Georgetown University does not participate in the Score Choice option available through the College Board. Georgetown requires that you submit scores from all test sittings of the SAT, ACT, and SAT Subject Tests. Georgetown evaluates thousands of competitive applicants each year for admission; access to your full testing profile enables the admissions committee to fully and fairly assess your individual strengths in comparison to the entire applicant pool.
- SAT - Georgetown's SAT code is 5244. Georgetown only considers the critical reading and math portions of the SAT, not the writing section. If an applicant takes the SAT more than once, the admissions committees will consider the highest critical reading score and the highest math score from multiple test sessions when reviewing the application.
- ACT - Georgetown's ACT code is 0668. Georgetown accepts the ACT in lieu of the SAT. Applicants who take the ACT more than once will have their highest composite score considered in the evaluation process. The optional writing section on the ACT is not required, nor is the writing subscore used in the application review process.
- SAT Subject Tests - It is strongly recommended that all candidates, whether they have taken the SAT Reasoning Test or the ACT, submit three SAT Subject Tests scores. The scores from writing portion on the SAT Reasoning Test and the optional writing portion of the ACT will not be used in place of a Subject Test.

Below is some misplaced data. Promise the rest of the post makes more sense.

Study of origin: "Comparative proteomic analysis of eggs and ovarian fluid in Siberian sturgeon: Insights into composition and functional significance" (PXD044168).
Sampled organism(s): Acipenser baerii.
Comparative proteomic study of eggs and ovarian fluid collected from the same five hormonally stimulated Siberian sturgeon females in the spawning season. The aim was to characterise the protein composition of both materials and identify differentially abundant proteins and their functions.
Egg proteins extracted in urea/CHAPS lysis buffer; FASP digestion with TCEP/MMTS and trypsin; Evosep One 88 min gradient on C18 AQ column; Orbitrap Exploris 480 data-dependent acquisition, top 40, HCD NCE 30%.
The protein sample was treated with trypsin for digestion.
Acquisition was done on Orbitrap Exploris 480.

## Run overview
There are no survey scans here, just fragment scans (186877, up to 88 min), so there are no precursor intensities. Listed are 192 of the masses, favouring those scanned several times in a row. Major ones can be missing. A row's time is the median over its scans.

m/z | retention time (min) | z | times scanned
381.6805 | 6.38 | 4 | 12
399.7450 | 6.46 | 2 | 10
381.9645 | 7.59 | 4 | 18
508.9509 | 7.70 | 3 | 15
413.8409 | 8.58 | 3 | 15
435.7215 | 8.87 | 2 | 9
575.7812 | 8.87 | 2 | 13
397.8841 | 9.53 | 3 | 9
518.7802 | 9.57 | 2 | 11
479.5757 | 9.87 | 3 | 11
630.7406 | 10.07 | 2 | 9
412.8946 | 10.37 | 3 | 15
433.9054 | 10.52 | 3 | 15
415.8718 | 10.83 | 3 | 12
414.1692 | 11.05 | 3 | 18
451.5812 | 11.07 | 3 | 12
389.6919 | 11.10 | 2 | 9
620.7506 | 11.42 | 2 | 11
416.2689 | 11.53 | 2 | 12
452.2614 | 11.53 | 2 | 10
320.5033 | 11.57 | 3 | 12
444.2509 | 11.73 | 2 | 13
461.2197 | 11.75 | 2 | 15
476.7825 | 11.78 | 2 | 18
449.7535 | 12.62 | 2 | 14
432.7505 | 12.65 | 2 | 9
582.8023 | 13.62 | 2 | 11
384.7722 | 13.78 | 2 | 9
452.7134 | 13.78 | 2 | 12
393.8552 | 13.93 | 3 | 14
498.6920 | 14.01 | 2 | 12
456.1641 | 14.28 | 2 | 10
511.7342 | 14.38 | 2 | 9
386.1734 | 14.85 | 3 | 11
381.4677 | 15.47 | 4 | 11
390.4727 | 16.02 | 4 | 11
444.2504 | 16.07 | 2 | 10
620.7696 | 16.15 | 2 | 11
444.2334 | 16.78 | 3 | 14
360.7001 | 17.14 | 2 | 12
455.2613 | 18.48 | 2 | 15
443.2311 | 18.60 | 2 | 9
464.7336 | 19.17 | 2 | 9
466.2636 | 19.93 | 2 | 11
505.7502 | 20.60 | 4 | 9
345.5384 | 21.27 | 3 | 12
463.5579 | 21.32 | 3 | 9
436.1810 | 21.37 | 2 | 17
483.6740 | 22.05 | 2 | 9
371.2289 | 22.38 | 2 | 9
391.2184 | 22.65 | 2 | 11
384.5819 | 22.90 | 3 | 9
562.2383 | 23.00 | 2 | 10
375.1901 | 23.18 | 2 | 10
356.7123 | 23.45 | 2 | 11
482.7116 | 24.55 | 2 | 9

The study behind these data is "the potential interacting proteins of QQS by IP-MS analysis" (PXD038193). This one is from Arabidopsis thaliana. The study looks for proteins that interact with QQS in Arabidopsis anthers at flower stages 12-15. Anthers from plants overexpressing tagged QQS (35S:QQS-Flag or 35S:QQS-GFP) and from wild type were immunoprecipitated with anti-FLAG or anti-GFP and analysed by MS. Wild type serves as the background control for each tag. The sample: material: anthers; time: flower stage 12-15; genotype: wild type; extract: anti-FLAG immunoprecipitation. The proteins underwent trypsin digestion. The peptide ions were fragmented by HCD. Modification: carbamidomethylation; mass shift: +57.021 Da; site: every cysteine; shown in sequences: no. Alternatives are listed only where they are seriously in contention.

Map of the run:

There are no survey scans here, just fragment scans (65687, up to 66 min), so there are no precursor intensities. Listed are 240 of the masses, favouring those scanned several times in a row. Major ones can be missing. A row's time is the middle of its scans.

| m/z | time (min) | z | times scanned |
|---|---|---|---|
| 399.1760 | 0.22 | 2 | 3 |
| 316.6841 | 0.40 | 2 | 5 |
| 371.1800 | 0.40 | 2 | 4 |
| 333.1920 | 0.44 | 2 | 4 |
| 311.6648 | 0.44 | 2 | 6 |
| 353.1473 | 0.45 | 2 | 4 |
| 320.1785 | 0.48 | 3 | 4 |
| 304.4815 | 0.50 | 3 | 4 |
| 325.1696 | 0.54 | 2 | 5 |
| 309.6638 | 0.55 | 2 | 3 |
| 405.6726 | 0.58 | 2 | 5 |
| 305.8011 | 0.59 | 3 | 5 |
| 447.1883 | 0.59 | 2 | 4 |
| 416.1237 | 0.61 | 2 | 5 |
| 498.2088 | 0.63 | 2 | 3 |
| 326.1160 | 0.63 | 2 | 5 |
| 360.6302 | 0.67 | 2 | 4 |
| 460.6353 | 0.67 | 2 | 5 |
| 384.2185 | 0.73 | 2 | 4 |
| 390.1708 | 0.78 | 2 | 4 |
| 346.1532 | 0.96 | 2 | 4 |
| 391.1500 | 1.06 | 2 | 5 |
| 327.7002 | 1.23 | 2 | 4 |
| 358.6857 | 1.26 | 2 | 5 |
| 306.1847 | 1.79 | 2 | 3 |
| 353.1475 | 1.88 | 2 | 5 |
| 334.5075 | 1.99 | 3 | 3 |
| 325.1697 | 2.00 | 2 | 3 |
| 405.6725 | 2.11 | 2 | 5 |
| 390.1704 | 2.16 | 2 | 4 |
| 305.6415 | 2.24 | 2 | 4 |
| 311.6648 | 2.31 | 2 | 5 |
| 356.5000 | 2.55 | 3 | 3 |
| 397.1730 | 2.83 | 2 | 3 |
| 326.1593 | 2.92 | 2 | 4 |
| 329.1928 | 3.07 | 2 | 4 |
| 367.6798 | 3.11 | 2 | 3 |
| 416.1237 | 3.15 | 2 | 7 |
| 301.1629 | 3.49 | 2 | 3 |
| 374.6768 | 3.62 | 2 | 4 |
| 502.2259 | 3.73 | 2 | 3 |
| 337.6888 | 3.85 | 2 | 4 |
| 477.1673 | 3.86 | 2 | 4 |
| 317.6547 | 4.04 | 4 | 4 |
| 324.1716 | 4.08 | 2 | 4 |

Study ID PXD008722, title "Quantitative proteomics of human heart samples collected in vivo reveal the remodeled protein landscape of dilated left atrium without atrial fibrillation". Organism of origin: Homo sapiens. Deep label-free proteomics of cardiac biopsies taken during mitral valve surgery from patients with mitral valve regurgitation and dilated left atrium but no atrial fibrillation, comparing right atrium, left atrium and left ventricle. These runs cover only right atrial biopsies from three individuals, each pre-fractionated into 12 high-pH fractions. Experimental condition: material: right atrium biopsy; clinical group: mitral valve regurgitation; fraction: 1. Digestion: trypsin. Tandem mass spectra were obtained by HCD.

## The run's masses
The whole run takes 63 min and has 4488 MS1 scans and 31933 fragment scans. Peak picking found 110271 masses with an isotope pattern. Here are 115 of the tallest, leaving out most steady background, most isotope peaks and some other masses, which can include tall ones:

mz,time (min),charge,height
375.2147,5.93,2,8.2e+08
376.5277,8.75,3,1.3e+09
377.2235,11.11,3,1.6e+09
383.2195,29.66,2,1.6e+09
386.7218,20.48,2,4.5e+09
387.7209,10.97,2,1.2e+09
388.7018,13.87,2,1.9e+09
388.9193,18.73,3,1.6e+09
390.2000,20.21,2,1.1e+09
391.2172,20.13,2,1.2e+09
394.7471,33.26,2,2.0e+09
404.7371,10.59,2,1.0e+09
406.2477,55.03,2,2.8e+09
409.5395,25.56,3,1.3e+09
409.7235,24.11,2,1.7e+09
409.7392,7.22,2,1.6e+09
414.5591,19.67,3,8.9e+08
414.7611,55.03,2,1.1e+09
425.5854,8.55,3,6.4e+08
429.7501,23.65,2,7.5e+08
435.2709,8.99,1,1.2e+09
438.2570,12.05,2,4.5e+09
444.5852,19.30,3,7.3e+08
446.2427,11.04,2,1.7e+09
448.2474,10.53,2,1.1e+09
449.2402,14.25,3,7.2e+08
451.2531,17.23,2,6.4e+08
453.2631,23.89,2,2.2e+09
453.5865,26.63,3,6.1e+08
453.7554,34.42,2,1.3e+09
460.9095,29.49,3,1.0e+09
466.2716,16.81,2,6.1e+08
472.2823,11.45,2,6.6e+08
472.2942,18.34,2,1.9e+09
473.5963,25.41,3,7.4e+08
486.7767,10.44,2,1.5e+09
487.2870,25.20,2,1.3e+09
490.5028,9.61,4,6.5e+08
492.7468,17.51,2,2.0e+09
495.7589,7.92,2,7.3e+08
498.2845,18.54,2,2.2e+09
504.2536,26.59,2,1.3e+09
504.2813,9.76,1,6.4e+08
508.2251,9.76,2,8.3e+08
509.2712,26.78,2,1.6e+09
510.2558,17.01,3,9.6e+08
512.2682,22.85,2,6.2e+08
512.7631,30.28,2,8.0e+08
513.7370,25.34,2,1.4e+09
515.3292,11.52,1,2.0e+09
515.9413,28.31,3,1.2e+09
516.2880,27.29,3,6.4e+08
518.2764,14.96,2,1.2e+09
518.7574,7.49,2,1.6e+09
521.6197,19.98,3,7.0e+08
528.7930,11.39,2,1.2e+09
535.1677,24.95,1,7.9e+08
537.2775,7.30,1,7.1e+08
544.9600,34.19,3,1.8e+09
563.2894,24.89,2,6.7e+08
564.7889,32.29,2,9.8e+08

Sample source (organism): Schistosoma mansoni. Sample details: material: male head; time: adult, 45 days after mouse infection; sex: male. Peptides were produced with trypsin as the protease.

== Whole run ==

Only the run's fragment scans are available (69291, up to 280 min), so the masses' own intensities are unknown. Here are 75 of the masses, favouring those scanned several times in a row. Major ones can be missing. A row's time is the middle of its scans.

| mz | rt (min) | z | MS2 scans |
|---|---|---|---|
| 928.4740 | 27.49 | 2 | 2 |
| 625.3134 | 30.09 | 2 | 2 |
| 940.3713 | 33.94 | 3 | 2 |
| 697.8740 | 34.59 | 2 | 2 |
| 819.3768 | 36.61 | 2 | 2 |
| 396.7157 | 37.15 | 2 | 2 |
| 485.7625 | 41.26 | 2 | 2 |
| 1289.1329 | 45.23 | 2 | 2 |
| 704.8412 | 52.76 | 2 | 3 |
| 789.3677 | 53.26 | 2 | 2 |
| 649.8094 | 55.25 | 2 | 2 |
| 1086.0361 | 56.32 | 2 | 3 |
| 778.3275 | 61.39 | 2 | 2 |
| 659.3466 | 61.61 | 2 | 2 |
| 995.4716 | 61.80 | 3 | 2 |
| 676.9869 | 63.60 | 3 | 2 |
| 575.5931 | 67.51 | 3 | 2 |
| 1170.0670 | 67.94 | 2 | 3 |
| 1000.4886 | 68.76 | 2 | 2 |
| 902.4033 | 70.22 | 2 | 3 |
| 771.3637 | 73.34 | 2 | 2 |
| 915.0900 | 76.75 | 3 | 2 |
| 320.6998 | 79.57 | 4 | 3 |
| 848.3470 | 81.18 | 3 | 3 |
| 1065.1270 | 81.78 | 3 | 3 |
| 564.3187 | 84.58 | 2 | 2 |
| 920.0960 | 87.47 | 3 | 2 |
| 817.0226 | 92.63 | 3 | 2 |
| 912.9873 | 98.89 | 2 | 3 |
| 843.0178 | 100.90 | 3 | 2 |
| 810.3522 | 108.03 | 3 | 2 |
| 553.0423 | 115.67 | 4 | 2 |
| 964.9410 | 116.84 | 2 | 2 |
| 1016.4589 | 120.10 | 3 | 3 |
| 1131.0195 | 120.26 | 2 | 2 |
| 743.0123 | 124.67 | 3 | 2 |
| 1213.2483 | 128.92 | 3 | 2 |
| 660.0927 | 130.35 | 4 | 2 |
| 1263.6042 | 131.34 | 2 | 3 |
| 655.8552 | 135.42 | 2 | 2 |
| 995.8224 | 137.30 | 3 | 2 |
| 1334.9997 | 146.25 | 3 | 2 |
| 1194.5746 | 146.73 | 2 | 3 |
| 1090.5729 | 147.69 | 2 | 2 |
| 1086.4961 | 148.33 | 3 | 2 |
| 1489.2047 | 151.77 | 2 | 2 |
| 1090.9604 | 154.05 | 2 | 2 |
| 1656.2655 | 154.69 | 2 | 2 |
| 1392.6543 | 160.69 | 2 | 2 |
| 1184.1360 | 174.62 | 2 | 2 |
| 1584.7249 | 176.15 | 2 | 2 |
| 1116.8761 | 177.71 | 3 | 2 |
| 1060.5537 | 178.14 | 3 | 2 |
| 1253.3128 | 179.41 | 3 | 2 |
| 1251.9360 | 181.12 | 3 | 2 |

*Notice to Early Action Applicants:
Given the Early Action deadline of November 1, the Committee on Admissions recognizes that applicants may not be able to meet the SAT Subject Test requirements. Those candidates are welcome to submit an Early Action application, and the application will be considered complete and reviewed in its entirety. Candidates applying under the Early Action plan who have not yet taken three Subject Tests should still register to take the tests in the event they are deferred from Early Action to Regular Decision. If there are extenuating circumstances which prevent an applicant from submitting three SAT Subject Test scores, the applicant should provide a written explanation to the Committee on Admissions to be included with the application.